The following example is very illuminating since a prepositional clause going with the verb think is then followed by prepositional objects within the main clause: He thought for a few minutes of what she had said, and of all that they stood for.
Compare also the following example: He questioned me on what Caroline had said. By substituting a phrase for the clause introduced by the preposition on, we get a simple sentence with a prepositional object, e. g. He questioned me on Caroline's opinion. So the prepositional clause is clearly shown to be the equivalent, in a complex sentence, of a prepositional object in a simple one.
I could not write what is known as the popular historical biography. The corresponding simple sentence would be, I could not write a popular historical biography. So if we term the noun a biography the direct object in the latter sentence, there seems to be no reason whatever to deny that the subordinate clause in the former sentence is an object clause.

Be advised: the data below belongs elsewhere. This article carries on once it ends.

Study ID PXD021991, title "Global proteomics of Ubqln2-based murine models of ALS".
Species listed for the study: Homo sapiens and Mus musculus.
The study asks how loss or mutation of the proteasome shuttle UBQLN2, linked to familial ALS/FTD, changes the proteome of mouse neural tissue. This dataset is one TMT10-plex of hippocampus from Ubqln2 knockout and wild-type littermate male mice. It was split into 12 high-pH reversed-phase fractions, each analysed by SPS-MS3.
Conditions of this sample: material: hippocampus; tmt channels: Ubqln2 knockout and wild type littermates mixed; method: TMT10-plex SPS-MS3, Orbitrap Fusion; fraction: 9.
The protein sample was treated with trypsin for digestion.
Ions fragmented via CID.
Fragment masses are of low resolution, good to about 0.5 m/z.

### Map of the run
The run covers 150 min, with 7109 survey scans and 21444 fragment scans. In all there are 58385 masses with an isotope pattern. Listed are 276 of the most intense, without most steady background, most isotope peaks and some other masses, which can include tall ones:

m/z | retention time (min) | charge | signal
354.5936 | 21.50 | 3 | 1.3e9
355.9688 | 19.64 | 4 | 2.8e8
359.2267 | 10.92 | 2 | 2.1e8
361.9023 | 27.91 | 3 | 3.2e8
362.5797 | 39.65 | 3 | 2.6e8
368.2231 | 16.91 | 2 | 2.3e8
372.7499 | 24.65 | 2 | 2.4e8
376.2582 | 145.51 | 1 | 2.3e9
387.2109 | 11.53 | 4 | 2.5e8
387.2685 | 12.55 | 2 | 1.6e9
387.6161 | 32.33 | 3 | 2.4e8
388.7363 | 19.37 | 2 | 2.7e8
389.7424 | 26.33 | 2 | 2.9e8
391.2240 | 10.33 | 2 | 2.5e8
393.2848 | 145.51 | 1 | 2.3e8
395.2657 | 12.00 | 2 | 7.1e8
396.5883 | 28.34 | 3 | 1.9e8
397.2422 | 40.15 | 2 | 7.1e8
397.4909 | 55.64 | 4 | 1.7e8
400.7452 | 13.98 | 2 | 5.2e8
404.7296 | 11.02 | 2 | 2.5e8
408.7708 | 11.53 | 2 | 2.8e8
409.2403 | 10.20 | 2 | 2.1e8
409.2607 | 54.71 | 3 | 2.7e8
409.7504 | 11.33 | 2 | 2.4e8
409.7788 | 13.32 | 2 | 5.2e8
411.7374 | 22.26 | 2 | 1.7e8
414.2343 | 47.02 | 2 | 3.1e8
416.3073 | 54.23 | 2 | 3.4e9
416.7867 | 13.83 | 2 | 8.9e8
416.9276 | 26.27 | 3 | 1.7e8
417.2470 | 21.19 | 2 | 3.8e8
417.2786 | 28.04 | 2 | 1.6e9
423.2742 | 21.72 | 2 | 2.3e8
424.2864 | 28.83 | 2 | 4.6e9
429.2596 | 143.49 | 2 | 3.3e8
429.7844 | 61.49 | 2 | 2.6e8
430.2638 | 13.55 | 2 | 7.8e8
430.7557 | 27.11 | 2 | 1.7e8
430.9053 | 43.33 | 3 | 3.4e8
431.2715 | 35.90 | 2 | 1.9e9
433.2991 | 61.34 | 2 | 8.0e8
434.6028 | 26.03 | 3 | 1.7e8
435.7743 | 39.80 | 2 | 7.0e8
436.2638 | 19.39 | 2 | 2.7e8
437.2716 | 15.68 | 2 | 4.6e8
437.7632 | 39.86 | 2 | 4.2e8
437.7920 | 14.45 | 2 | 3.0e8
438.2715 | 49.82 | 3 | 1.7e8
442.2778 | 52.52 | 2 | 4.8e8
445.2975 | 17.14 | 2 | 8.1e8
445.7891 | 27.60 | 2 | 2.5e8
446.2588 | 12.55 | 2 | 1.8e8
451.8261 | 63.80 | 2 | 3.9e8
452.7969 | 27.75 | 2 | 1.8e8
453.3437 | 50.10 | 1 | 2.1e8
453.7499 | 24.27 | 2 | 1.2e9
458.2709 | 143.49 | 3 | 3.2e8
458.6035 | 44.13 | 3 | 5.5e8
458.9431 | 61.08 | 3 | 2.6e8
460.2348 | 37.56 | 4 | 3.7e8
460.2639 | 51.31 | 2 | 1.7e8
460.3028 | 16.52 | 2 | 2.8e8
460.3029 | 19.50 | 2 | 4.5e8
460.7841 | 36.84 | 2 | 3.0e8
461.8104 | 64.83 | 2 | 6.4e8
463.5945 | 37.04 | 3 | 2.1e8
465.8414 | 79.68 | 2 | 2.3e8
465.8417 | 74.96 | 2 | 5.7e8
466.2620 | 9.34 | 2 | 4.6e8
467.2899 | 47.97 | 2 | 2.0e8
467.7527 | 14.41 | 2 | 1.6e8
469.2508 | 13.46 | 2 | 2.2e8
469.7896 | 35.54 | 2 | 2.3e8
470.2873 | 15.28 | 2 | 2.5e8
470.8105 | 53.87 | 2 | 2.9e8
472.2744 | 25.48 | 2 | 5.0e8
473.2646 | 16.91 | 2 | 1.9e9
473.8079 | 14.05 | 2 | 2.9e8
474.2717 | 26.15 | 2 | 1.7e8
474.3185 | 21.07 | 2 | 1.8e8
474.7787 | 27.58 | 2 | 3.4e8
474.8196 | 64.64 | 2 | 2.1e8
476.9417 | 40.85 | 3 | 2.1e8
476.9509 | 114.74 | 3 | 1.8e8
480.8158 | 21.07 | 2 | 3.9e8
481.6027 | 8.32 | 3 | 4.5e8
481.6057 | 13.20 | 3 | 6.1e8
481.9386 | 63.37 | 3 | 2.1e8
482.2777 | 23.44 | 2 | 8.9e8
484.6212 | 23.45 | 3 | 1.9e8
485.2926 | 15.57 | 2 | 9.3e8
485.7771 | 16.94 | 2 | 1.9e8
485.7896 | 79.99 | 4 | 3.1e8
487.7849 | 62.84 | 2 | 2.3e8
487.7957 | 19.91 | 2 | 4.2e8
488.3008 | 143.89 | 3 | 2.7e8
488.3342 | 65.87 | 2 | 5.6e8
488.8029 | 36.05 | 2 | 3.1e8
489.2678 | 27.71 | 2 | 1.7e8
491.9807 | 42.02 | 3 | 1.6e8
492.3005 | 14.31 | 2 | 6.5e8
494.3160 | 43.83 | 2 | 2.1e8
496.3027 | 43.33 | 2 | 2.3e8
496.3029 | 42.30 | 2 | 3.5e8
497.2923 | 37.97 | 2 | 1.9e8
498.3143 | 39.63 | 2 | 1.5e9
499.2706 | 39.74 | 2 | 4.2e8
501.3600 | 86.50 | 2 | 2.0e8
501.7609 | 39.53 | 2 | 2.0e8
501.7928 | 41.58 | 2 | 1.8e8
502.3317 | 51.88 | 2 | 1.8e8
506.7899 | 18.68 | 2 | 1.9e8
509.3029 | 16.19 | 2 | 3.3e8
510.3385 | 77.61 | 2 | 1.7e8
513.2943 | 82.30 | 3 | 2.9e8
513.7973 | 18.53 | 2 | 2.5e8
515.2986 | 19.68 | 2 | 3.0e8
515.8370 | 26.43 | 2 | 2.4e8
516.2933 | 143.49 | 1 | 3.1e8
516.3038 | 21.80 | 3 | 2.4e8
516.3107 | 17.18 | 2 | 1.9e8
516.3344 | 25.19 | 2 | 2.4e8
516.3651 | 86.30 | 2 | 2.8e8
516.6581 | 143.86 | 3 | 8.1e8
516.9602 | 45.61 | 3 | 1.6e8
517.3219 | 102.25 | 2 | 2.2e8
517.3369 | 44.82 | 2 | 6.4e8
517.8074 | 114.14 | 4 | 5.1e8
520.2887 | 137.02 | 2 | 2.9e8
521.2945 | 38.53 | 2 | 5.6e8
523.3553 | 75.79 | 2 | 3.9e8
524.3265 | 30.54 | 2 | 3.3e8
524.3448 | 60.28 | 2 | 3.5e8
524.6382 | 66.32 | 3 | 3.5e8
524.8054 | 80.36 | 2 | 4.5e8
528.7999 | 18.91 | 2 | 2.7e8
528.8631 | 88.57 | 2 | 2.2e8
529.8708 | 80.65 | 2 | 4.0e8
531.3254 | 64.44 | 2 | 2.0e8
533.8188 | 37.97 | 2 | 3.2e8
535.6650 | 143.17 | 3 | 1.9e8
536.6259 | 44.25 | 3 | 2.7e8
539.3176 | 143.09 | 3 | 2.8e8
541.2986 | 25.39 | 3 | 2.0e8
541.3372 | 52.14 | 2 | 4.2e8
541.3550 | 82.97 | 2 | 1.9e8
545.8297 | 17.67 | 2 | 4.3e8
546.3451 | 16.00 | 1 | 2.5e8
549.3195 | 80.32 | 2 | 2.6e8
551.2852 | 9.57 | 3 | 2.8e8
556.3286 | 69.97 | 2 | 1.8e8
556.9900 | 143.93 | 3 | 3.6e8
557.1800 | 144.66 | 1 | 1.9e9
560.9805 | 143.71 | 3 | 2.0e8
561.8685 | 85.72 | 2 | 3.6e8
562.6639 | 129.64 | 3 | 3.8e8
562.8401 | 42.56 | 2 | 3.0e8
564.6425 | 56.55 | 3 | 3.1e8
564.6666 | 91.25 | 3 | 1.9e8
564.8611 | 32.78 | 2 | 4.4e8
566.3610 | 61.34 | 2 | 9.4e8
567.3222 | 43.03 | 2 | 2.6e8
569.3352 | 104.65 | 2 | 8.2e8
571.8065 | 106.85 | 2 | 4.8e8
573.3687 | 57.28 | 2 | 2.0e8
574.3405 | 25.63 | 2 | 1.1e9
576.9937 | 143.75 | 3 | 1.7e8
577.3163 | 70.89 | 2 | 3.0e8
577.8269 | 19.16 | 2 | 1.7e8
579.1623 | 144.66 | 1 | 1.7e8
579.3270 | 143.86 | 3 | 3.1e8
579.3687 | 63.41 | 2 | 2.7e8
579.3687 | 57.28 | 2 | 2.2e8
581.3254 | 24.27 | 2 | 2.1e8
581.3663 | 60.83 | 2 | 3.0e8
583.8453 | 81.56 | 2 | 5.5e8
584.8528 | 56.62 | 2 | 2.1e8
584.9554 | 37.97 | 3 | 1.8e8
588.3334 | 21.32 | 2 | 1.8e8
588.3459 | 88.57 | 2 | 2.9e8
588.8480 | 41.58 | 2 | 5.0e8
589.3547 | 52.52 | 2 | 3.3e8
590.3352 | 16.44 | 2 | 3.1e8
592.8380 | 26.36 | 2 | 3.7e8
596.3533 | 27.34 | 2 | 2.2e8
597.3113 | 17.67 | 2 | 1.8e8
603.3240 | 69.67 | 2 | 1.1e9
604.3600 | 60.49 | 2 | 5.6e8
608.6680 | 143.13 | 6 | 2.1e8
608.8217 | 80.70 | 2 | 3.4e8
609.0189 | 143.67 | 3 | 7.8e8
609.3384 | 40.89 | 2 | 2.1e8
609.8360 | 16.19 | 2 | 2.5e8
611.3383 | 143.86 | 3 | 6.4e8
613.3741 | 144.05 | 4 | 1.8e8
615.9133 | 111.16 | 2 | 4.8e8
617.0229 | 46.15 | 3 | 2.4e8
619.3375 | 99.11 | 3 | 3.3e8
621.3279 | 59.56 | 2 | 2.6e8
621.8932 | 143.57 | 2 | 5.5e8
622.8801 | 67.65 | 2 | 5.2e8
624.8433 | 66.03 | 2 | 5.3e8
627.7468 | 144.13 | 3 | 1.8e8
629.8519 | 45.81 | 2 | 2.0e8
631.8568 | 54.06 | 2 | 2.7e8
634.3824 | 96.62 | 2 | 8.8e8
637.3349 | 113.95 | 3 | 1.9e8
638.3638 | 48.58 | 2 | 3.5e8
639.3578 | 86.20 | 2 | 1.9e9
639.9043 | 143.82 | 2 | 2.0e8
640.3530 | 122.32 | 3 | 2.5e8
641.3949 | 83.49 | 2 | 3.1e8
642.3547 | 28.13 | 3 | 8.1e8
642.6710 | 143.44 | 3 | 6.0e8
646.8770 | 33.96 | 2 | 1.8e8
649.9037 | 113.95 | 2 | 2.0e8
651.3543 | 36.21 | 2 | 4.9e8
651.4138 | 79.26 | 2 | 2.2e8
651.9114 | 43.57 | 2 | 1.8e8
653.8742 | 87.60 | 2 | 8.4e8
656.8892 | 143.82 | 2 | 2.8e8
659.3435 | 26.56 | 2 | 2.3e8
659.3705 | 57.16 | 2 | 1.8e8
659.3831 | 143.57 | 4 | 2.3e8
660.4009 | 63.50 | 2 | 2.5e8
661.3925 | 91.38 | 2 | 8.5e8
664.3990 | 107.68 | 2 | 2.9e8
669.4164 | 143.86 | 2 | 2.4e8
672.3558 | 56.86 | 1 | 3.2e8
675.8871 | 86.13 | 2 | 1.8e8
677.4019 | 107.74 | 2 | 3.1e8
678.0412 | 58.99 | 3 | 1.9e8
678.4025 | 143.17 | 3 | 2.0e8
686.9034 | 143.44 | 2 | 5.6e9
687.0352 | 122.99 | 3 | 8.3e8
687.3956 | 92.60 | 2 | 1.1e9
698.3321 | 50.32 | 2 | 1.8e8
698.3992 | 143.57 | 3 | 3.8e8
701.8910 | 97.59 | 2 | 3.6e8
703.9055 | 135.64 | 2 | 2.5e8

The specific qualities of an object clause as distinct from an object in a simple sentence are not difficult to state.
An object clause (clauses of indirect speech included) is necessary when the notion to be expressed cannot conveniently be summed up in a noun, or a phrase with a noun as its head word, or a gerund and a gerundial phrase, but requires an explicit predicative unit, that is, a subject and a predicate of its own. Or, to put it in a different way: an object clause is necessary when what is to be added to the predicate verb is the description of a situation, rather than a mere name of a thing.
In some cases, though, an object in a simple sentence may have a synonymous object clause, as in the following cases: I heard of his arrival Ч I heard that he had arrived, etc. The meaning of the two sentences in each case is exactly the same, but there is a certain stylistic difference: the simple sentence with the prepositional object sounds rather more literary or even bookish than the complex sentence with the object clause, which is fit for any sort of style.